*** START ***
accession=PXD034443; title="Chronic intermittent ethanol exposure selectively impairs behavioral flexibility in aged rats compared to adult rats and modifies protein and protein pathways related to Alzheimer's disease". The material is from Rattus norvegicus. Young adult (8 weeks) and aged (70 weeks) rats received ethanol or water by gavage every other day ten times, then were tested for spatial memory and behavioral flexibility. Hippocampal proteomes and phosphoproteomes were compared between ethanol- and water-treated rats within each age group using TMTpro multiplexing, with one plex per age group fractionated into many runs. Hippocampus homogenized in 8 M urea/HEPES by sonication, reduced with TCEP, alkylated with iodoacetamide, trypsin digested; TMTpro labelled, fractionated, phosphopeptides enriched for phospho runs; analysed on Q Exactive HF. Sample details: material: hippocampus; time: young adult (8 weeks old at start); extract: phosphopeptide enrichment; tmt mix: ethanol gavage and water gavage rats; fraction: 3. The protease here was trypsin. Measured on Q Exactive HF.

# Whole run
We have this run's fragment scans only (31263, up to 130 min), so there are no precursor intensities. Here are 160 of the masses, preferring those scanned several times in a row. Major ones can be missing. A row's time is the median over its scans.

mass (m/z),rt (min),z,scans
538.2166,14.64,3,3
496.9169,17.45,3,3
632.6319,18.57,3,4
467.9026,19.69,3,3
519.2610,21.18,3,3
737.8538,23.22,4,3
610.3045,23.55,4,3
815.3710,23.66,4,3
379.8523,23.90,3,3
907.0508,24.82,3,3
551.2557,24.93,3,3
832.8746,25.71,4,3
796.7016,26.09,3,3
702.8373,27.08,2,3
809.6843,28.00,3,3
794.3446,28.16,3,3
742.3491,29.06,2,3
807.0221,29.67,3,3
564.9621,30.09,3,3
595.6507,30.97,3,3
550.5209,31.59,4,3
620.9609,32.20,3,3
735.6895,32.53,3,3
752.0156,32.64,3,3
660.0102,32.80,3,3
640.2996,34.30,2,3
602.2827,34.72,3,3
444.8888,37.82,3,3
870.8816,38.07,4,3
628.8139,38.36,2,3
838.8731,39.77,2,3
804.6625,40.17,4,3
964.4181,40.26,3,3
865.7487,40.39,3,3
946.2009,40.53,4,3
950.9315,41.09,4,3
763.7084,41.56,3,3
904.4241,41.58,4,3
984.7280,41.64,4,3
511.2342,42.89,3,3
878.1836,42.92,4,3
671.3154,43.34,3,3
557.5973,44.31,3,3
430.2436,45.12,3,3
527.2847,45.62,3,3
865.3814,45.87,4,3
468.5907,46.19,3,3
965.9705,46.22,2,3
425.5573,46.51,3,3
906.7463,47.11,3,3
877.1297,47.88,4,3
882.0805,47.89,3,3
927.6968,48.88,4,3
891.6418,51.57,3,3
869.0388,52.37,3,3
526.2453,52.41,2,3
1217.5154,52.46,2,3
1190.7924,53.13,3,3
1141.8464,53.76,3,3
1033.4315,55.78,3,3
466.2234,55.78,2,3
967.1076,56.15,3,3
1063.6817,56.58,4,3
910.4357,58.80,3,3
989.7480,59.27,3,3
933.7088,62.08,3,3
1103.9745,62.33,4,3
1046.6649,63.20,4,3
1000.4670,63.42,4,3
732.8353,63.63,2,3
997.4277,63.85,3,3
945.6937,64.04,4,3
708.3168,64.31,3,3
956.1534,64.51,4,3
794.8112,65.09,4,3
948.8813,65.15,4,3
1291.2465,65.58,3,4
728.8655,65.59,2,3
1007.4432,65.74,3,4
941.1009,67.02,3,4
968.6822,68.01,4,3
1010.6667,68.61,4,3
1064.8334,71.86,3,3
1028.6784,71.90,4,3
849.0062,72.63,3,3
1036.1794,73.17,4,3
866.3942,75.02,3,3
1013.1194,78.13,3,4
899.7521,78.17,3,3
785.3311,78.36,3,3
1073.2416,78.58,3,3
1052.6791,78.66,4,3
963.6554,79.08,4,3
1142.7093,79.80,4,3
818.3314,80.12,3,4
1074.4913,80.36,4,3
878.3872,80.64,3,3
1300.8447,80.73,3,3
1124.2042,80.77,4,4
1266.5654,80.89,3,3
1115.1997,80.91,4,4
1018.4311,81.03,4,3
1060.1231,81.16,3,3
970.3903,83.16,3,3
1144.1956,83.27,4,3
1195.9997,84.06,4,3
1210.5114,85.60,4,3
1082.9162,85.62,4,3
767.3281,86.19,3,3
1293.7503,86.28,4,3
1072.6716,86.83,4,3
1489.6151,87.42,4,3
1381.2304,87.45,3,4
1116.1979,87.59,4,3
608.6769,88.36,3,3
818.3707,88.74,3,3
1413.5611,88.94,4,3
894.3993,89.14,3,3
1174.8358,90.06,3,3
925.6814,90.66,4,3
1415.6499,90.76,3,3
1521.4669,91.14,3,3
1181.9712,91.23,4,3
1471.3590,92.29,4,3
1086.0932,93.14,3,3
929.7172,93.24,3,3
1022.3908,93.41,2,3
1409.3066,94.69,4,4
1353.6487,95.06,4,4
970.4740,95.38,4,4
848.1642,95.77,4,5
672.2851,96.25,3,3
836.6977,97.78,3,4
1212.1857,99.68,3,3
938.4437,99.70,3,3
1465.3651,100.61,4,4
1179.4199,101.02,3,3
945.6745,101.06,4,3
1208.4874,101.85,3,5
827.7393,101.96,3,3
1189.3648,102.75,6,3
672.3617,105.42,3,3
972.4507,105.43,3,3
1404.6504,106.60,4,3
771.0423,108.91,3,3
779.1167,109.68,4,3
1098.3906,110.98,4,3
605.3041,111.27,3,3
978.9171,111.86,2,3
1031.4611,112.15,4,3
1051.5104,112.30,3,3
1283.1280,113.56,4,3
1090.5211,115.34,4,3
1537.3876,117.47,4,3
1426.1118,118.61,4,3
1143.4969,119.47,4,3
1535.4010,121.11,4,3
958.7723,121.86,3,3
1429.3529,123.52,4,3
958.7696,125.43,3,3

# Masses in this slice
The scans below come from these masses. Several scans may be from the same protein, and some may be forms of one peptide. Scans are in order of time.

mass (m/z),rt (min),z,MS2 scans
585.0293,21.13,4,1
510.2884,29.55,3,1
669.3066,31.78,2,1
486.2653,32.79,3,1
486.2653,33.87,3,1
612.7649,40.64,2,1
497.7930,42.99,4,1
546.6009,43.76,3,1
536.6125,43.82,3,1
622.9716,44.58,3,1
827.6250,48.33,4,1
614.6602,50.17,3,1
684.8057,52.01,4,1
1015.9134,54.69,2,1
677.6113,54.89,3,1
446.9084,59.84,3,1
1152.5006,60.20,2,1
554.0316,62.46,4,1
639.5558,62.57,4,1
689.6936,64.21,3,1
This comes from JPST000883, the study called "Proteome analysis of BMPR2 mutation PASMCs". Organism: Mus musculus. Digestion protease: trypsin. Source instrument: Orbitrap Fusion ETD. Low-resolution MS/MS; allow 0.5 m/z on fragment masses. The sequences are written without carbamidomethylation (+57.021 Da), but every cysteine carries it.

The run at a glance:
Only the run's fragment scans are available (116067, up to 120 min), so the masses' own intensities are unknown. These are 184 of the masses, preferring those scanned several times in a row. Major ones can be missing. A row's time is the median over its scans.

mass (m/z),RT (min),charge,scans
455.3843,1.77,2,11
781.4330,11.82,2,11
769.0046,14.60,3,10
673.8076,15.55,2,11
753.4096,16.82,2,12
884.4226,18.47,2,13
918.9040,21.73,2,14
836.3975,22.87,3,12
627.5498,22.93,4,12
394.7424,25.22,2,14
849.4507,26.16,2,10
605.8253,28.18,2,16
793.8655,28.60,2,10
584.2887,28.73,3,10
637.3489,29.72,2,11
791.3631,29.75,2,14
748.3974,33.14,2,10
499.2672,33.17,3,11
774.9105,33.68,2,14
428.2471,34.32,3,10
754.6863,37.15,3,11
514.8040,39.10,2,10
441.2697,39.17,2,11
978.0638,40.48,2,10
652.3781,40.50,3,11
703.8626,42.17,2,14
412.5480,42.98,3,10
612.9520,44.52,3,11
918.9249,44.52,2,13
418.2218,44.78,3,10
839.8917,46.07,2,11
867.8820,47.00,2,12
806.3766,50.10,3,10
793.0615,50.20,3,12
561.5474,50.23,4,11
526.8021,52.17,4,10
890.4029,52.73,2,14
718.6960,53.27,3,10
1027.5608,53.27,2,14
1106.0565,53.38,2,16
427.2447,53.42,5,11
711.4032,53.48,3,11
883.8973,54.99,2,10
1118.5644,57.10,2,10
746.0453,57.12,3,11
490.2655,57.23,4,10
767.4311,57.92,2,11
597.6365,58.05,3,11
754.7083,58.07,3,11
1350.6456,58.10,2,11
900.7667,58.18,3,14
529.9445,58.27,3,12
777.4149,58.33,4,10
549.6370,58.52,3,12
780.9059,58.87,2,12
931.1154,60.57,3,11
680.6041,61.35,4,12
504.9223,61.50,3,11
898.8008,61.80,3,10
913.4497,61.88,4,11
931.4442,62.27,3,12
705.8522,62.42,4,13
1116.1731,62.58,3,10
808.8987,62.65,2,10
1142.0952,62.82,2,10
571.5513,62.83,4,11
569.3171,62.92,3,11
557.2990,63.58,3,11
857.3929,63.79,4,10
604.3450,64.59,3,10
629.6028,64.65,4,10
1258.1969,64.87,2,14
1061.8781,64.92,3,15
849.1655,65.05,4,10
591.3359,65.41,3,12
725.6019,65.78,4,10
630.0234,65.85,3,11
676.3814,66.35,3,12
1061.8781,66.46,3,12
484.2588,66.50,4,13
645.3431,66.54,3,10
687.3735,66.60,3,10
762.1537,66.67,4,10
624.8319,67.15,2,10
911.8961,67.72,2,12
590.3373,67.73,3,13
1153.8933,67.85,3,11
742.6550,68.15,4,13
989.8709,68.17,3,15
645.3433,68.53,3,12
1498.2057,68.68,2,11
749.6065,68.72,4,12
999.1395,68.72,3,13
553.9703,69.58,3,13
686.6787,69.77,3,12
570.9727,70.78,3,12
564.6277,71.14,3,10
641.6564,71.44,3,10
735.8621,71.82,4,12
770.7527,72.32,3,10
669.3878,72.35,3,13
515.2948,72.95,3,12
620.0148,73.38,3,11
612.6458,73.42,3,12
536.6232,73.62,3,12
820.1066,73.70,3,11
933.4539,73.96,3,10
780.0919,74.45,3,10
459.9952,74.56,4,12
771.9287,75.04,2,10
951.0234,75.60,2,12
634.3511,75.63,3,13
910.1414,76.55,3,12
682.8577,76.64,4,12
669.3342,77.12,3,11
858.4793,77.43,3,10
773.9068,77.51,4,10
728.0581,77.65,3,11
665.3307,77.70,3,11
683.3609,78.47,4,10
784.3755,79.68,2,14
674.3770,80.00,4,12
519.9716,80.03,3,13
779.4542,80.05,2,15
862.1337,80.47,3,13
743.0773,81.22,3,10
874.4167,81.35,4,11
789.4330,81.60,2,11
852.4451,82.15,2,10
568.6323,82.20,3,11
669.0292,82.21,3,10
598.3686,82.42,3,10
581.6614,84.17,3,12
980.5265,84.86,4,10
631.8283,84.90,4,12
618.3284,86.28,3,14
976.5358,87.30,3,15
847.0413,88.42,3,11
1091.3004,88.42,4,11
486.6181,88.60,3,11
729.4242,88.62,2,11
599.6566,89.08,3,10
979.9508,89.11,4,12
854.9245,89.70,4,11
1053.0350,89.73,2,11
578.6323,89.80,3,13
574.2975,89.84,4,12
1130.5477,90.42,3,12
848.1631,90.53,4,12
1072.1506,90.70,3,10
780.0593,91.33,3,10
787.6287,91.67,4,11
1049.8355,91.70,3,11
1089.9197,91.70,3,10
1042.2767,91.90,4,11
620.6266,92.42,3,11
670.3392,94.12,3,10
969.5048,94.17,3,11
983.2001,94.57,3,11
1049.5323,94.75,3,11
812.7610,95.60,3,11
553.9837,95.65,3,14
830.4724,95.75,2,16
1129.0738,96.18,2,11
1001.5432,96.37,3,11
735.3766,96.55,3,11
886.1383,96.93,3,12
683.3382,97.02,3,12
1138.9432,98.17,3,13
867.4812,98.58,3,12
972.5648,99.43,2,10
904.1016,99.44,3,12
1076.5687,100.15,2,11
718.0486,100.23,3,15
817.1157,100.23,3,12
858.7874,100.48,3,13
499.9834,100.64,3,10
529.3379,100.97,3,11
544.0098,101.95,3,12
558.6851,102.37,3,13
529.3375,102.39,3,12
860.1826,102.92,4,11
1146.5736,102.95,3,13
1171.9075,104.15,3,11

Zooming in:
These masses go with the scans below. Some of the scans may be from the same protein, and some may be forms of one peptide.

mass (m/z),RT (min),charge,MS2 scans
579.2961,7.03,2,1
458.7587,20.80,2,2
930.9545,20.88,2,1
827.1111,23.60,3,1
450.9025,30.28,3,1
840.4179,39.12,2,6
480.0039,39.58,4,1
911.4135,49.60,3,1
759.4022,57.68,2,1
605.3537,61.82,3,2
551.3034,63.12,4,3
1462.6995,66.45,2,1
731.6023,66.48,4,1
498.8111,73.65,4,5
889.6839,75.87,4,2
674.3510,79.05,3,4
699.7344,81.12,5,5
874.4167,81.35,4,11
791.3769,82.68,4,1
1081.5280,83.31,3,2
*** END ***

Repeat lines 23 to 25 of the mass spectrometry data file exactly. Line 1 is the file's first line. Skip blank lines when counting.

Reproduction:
564.9621,30.09,3,3
595.6507,30.97,3,3
550.5209,31.59,4,3